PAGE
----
Tuesday, 9 March 2010

Just Say No

Something that comes up occasionally on poly forums is a situation where one partner in a couple is anxious to pursue a poly relationship, and the other is opposed.

Is it really possible for a poly-minded person to live monogamously, if that is what their partner needs to feel loved and secure? I know of at least two cases where somebody, having explored the idea of poly, decided against it in the end because his partner said she did not want it. I am absolutely convinced that there are many people out there in good relationships who have decided against poly because their partners dislike the idea.

Every day, people decide against starting relationships which their partner would not like because they honour their feelings: everything from opportunities for cheating to poly are turned down. There are poly-minded couples who have decided against a relationship with a particular person because, although one partner was very attached to the person concerned, the other did not get on with them, and it was clear that pursuing that relationship could only be painful for everyone concerned in the long term.

Everyone in a relationship should honour the feelings of their partner/s. So should we expect our partners to sacrifice a poly lifestyle, or a relationship with a particular person, for our own comfort? There is absolutely no doubt that a poly relationship will result in additional demands on the time and energy of the person in the relationship, and so the original partner will lose in some ways. Poly is very rewarding for those of us who choose the lifestyle, but for those who do not want or choose it, any benefits are vastly outweighed by the losses.

So I would suggest that the issue comes down to a choice between sacrifices. Someone who refuses to 'sacrifice' a desire for a poly relationship when they know that their partner is not, and may never be, ready for it, sacrifices a part of their existing relationship. Specifically, they sacrifice their existing partner’s trust that they love them enough to take their needs into consideration; the trust that they would never deliberately hurt that partner. An element of emotional insecurity is thus introduced into the relationship which will affect them both in the long run.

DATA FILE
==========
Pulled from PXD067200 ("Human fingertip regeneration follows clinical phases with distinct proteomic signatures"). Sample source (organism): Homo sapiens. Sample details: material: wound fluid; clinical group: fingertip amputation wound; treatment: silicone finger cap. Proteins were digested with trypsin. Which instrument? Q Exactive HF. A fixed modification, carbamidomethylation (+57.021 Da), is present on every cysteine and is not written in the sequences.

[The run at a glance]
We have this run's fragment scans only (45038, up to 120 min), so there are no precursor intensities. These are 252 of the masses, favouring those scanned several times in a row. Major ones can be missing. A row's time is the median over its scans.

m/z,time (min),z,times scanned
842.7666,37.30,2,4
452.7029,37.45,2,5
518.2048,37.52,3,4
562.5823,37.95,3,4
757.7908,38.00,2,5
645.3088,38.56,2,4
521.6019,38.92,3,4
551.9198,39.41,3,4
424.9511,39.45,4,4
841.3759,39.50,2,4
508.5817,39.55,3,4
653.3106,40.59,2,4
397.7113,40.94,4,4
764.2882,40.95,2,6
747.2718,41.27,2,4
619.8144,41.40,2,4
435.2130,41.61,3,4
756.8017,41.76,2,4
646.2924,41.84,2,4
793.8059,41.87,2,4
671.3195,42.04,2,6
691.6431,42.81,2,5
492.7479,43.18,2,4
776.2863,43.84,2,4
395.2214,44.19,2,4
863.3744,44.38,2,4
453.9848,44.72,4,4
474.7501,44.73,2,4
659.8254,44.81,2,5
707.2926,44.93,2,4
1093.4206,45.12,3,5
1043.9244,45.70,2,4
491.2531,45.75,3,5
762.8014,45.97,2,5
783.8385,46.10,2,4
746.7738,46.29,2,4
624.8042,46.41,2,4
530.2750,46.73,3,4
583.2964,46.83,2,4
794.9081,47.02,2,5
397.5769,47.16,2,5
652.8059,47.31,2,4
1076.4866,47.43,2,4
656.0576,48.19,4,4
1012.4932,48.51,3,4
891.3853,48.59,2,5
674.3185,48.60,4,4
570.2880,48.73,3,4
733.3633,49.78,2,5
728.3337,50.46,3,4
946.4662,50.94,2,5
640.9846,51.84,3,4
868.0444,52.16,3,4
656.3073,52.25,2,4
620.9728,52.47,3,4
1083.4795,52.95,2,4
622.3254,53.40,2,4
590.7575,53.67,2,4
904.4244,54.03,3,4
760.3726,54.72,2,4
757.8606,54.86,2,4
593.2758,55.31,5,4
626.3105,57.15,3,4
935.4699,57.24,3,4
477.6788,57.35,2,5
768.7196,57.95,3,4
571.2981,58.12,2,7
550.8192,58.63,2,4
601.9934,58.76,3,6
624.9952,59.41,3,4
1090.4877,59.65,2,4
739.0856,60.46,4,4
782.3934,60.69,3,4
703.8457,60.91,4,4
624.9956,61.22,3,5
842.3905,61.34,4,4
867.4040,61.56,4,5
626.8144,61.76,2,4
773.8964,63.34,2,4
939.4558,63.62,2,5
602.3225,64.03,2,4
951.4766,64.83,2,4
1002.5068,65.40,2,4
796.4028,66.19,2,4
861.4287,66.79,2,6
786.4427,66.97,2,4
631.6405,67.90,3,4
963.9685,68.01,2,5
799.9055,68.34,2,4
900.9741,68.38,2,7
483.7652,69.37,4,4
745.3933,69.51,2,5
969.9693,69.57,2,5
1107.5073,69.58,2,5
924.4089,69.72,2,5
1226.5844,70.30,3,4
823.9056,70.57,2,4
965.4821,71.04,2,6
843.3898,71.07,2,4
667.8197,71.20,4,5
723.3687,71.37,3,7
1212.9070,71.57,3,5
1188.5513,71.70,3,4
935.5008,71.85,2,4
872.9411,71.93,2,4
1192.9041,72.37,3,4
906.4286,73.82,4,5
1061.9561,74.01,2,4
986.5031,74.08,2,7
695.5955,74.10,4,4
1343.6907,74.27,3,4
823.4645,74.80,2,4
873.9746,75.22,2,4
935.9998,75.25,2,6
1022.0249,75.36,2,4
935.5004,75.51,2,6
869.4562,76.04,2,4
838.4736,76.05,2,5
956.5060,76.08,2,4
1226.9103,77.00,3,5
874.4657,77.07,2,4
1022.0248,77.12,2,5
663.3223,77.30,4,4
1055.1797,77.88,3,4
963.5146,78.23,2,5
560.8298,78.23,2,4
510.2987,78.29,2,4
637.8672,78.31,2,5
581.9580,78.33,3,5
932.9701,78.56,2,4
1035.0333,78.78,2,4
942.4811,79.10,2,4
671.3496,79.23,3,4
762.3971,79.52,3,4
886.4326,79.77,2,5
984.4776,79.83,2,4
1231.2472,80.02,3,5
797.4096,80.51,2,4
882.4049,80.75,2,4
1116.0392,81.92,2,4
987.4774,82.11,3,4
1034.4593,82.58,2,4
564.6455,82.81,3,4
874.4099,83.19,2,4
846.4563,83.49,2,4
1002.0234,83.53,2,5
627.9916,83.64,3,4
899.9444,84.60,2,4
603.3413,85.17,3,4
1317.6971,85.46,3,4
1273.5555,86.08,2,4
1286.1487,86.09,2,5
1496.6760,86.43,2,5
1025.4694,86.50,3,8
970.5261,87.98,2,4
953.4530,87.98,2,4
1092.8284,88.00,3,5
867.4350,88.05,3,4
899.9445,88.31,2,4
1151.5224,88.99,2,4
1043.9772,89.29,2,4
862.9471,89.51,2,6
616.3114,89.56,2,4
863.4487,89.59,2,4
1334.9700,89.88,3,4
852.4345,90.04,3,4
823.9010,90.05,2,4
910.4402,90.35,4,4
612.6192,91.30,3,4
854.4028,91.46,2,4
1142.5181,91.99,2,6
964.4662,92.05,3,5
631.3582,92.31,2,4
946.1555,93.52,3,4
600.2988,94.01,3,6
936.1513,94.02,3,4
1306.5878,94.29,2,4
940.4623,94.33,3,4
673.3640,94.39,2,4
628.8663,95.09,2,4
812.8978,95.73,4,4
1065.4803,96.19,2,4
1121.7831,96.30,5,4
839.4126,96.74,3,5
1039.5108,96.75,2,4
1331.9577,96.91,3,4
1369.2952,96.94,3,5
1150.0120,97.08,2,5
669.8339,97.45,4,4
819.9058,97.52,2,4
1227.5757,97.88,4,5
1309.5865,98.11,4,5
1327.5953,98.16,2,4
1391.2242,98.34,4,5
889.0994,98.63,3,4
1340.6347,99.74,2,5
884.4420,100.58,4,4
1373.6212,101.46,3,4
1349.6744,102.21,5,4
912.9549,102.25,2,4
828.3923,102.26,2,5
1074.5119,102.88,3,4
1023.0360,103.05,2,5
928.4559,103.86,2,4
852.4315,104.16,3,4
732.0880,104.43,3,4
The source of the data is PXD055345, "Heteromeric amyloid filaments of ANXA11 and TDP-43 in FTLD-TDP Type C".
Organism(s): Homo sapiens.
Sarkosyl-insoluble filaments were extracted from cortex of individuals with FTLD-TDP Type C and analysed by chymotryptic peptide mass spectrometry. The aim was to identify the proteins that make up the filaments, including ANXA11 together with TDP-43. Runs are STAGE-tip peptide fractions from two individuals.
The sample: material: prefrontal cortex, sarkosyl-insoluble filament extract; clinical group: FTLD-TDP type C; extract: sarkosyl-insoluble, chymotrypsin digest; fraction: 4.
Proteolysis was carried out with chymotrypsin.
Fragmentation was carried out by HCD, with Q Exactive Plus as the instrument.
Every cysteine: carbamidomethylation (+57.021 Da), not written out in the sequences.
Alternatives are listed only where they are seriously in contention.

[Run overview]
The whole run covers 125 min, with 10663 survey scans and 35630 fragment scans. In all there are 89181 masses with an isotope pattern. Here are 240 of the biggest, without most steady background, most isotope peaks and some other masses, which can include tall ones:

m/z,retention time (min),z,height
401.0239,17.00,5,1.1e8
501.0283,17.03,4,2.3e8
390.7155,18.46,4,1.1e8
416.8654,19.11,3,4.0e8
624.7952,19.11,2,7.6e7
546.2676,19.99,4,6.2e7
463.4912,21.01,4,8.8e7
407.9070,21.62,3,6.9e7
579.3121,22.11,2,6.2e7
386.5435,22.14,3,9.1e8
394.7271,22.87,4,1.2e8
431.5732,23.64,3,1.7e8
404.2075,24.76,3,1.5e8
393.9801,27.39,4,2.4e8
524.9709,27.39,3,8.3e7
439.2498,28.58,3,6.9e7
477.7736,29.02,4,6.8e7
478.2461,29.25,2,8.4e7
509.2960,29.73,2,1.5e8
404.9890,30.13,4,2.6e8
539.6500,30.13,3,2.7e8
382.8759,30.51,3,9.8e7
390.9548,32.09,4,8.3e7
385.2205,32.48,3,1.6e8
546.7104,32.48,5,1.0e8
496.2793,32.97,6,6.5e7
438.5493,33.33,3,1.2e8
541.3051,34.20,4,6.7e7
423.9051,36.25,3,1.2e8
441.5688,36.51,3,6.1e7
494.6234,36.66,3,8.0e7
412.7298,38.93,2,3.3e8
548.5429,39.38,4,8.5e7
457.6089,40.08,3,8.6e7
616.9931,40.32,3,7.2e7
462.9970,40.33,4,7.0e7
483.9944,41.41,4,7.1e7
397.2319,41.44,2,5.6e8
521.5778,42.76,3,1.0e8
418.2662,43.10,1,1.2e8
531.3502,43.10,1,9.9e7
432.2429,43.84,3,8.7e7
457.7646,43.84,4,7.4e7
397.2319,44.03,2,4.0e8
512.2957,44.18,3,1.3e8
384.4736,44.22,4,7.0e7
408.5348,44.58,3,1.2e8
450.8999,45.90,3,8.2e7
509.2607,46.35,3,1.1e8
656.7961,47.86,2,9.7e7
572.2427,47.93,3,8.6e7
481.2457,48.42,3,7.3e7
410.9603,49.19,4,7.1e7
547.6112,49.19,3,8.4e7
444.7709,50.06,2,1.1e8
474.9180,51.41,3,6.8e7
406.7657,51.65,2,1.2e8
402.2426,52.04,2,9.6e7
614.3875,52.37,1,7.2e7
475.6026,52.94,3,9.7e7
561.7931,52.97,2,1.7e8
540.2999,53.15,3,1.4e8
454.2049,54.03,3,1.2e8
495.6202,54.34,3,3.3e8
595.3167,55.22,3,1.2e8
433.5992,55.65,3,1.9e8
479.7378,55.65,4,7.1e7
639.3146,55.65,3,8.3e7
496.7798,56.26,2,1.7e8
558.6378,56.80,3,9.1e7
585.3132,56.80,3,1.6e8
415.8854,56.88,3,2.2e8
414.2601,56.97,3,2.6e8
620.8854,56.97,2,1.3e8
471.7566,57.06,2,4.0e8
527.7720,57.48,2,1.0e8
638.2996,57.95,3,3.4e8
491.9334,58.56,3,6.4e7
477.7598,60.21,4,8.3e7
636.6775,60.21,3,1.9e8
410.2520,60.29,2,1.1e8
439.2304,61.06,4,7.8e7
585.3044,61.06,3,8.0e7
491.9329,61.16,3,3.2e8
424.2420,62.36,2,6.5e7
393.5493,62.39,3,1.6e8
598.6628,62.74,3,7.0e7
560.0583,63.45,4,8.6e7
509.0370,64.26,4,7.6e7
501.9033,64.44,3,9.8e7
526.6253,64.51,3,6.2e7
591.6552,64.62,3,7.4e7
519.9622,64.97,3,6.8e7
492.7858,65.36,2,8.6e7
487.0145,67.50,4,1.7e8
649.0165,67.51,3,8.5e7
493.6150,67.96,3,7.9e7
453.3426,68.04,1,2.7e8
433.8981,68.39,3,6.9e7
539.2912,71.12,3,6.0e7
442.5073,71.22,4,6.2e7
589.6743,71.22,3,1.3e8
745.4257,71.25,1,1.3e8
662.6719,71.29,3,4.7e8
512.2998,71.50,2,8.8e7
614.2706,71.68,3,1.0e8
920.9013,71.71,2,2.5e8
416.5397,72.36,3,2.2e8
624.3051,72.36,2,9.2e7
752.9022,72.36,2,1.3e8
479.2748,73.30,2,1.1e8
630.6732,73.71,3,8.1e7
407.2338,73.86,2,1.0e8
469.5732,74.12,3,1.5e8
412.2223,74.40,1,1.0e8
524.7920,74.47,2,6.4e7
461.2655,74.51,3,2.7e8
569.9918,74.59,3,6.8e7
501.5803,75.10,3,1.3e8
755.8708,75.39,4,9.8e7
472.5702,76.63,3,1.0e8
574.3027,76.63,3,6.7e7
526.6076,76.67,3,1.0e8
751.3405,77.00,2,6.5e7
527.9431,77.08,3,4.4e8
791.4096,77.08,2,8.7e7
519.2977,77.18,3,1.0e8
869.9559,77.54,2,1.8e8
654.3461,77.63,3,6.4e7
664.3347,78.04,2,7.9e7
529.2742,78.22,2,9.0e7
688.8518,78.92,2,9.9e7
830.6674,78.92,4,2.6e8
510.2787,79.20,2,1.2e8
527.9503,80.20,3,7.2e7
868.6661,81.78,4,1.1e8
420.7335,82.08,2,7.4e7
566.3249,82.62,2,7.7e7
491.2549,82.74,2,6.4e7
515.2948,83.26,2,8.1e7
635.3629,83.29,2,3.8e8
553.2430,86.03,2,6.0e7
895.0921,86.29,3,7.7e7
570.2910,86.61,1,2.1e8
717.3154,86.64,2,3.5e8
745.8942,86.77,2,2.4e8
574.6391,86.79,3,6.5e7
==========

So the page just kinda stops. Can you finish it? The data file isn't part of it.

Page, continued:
As long as somebody insists on a 'right' to poly or to developing a particular relationship over and above the wishes of their partner, the partner is likely to remain insecure. An insecure person is unable to give as much to a partner or to a relationship as one who is happy and secure. Pressure will only make a person defend their position more strongly than ever, and become deaf to the feelings of their partner, because an element of competition has been introduced into the relationship: a conflict between what ‘you’ want and what ‘I’ want.

A poly relationship which begins under such circumstances has, I believe, very little chance of success in the long term. Quite aside from the issues between the original couple, it is unethical to bring another person into a relationship which is currently unstable. It will only make the situation worse and the other person desperately unhappy, as well as exacerbating problems between the original couple. It is all but impossible for anyone to keep their poly relationships completely separate: misery or stress in one relationship will inevitably affect any other relationships a person has. In my view, forced poly is no better than cheating, though the third party bears little or no responsibility for the situation.